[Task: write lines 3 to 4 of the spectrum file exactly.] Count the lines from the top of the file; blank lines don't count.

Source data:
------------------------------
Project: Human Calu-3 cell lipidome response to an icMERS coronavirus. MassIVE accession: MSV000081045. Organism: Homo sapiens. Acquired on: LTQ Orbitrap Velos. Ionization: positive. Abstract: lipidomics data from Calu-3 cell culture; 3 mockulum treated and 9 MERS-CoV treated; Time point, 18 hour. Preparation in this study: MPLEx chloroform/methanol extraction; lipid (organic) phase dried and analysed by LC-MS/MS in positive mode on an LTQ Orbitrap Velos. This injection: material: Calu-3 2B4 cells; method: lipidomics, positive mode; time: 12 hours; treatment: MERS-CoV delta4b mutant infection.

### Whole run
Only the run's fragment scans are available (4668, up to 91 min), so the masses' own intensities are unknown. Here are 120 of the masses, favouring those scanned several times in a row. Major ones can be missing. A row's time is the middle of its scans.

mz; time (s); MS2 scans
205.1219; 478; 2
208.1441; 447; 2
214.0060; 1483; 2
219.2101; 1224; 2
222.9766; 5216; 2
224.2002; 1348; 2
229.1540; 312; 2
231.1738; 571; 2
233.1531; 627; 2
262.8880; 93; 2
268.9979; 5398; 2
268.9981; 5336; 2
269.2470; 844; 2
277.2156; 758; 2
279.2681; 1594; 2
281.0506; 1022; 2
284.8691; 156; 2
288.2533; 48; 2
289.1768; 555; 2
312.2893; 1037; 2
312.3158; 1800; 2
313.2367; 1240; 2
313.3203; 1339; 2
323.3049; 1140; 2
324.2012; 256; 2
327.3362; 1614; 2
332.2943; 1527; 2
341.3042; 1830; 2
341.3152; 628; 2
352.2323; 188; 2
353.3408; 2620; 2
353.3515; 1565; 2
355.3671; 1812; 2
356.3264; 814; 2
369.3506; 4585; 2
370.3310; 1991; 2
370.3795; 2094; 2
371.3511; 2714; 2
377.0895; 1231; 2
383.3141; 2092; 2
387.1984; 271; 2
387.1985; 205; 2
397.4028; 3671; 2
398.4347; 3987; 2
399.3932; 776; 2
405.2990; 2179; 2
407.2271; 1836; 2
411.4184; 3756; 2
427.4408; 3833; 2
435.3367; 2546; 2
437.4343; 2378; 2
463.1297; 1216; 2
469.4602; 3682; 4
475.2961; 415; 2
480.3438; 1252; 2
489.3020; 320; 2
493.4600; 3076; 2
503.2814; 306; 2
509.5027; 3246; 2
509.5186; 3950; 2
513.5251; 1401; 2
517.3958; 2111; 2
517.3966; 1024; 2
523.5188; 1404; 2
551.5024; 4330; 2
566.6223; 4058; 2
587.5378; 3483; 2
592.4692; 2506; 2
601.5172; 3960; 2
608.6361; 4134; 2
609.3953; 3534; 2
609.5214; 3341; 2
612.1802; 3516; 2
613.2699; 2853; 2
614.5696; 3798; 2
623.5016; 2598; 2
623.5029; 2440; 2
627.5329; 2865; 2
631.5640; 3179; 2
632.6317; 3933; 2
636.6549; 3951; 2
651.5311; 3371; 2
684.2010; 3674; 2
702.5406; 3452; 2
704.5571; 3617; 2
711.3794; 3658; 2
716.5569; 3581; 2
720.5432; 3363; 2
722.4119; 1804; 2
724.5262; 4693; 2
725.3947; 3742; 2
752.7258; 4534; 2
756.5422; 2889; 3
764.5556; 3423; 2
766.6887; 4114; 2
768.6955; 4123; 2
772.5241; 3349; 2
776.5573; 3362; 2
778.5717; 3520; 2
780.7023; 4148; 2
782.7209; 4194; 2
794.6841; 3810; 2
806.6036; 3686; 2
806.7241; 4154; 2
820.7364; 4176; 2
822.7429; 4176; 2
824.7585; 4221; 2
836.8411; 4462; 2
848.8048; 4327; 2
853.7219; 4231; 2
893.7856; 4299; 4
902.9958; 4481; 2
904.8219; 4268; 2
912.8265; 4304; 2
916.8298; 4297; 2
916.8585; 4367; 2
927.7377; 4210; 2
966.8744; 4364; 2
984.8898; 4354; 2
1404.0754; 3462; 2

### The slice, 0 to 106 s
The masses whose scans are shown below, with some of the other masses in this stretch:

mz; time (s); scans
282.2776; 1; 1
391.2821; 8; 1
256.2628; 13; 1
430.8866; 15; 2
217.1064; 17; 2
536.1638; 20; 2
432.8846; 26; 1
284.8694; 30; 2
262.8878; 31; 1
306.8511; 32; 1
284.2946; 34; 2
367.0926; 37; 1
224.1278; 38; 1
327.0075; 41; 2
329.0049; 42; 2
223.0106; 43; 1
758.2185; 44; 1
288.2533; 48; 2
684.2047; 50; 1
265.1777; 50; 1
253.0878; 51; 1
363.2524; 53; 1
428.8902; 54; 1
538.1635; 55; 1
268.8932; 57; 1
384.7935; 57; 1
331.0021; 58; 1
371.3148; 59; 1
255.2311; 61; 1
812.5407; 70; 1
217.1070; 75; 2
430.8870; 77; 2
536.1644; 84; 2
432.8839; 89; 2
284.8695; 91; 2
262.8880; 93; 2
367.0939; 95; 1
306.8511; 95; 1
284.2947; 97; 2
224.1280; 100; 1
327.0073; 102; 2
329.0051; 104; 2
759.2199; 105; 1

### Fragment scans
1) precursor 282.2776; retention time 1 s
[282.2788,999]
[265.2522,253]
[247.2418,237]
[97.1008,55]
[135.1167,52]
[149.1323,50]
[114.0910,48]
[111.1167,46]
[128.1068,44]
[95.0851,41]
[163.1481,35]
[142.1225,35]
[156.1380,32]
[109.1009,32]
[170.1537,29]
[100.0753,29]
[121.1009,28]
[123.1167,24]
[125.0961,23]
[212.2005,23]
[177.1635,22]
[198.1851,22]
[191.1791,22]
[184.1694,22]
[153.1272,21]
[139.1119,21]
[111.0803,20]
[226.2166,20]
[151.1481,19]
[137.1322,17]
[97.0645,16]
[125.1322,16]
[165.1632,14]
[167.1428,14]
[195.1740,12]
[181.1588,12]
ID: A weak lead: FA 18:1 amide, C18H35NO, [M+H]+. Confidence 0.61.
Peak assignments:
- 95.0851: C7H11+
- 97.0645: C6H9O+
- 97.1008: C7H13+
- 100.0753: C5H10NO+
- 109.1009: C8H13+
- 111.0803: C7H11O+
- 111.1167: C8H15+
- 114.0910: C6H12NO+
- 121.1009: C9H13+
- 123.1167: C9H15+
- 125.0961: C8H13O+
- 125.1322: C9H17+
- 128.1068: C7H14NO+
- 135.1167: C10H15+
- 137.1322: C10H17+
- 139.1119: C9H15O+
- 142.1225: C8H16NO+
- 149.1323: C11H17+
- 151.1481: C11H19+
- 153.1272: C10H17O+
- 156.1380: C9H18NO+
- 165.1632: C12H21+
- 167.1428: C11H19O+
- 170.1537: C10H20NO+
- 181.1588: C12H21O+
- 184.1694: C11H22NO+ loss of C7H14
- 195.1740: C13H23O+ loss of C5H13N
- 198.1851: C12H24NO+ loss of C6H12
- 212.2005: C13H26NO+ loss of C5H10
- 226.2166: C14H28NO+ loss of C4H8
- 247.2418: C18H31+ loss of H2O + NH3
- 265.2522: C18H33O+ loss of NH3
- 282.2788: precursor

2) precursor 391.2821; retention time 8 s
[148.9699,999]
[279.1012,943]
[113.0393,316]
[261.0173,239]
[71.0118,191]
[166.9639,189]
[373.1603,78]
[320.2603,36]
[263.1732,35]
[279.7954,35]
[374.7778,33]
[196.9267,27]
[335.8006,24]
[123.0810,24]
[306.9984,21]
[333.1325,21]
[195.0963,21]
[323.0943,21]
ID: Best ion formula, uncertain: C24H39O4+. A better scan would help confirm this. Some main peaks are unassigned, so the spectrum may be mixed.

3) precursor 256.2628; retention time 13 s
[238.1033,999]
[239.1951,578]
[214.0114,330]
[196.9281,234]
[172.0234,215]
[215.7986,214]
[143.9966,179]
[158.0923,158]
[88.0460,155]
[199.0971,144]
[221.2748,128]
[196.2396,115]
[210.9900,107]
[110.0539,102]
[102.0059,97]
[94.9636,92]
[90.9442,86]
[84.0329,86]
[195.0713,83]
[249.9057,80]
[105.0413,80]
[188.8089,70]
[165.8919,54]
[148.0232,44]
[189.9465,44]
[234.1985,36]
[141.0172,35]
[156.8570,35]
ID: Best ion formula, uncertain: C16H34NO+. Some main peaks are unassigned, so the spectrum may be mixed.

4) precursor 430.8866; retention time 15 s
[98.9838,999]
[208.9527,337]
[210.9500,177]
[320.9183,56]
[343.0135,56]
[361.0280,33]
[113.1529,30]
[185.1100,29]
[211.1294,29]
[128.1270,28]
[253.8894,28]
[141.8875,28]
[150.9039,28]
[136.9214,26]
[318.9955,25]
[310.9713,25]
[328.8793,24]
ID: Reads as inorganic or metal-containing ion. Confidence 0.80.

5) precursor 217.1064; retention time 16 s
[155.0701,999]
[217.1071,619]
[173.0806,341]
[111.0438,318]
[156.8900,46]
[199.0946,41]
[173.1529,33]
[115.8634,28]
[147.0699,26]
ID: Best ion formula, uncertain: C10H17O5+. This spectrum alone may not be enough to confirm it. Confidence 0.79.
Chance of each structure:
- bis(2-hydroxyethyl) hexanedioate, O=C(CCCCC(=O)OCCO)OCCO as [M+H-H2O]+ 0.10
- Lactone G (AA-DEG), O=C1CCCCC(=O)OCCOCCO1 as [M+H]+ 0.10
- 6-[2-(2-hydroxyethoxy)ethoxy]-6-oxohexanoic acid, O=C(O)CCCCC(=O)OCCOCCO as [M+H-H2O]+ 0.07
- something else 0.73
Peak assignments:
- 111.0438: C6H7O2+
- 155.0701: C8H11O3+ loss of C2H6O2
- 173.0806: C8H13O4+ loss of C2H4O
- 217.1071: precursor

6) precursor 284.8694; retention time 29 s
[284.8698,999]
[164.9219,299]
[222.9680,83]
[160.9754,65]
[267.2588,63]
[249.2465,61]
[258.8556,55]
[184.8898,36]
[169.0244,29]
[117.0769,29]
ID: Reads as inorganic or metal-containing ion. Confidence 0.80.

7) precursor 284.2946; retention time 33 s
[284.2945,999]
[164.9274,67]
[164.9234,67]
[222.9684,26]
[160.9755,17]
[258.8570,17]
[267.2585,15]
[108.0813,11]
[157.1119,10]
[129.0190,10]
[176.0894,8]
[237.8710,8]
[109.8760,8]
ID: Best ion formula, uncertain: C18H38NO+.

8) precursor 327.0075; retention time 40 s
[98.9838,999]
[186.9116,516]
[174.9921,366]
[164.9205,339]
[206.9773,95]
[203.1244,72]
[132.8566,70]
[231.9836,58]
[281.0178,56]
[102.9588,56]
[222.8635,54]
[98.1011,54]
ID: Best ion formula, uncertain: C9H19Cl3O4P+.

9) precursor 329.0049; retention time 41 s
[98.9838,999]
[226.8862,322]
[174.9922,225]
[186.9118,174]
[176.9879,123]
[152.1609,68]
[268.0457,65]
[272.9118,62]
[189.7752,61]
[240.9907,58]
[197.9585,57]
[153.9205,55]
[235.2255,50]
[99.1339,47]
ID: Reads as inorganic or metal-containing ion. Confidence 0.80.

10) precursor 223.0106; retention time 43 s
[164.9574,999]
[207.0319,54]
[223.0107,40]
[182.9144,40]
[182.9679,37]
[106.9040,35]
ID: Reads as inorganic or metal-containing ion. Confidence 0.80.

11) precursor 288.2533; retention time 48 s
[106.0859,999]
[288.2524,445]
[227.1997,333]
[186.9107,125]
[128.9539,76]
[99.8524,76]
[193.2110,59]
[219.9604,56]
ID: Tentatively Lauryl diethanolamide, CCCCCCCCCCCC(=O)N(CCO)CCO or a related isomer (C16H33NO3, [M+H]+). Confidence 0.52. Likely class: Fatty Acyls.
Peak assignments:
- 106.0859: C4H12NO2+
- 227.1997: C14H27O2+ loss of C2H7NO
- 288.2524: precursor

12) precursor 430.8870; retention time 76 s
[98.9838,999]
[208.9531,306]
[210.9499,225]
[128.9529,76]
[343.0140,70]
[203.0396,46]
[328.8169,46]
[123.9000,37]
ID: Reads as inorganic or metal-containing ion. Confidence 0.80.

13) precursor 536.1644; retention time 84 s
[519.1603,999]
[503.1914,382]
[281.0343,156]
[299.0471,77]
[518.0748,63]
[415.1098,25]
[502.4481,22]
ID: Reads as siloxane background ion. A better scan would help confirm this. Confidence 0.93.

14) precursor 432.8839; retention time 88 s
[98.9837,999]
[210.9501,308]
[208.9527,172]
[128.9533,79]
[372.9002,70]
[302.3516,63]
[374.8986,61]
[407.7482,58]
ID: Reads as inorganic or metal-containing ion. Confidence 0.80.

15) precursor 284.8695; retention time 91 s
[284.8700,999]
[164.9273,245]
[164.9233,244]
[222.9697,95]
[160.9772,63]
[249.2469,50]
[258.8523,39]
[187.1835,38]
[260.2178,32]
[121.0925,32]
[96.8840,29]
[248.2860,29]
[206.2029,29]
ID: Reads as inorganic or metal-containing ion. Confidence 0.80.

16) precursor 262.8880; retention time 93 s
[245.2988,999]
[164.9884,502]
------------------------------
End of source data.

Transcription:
Only the run's fragment scans are available (4668, up to 91 min), so the masses' own intensities are unknown. Here are 120 of the masses, favouring those scanned several times in a row. Major ones can be missing. A row's time is the middle of its scans.

mz; time (s); MS2 scans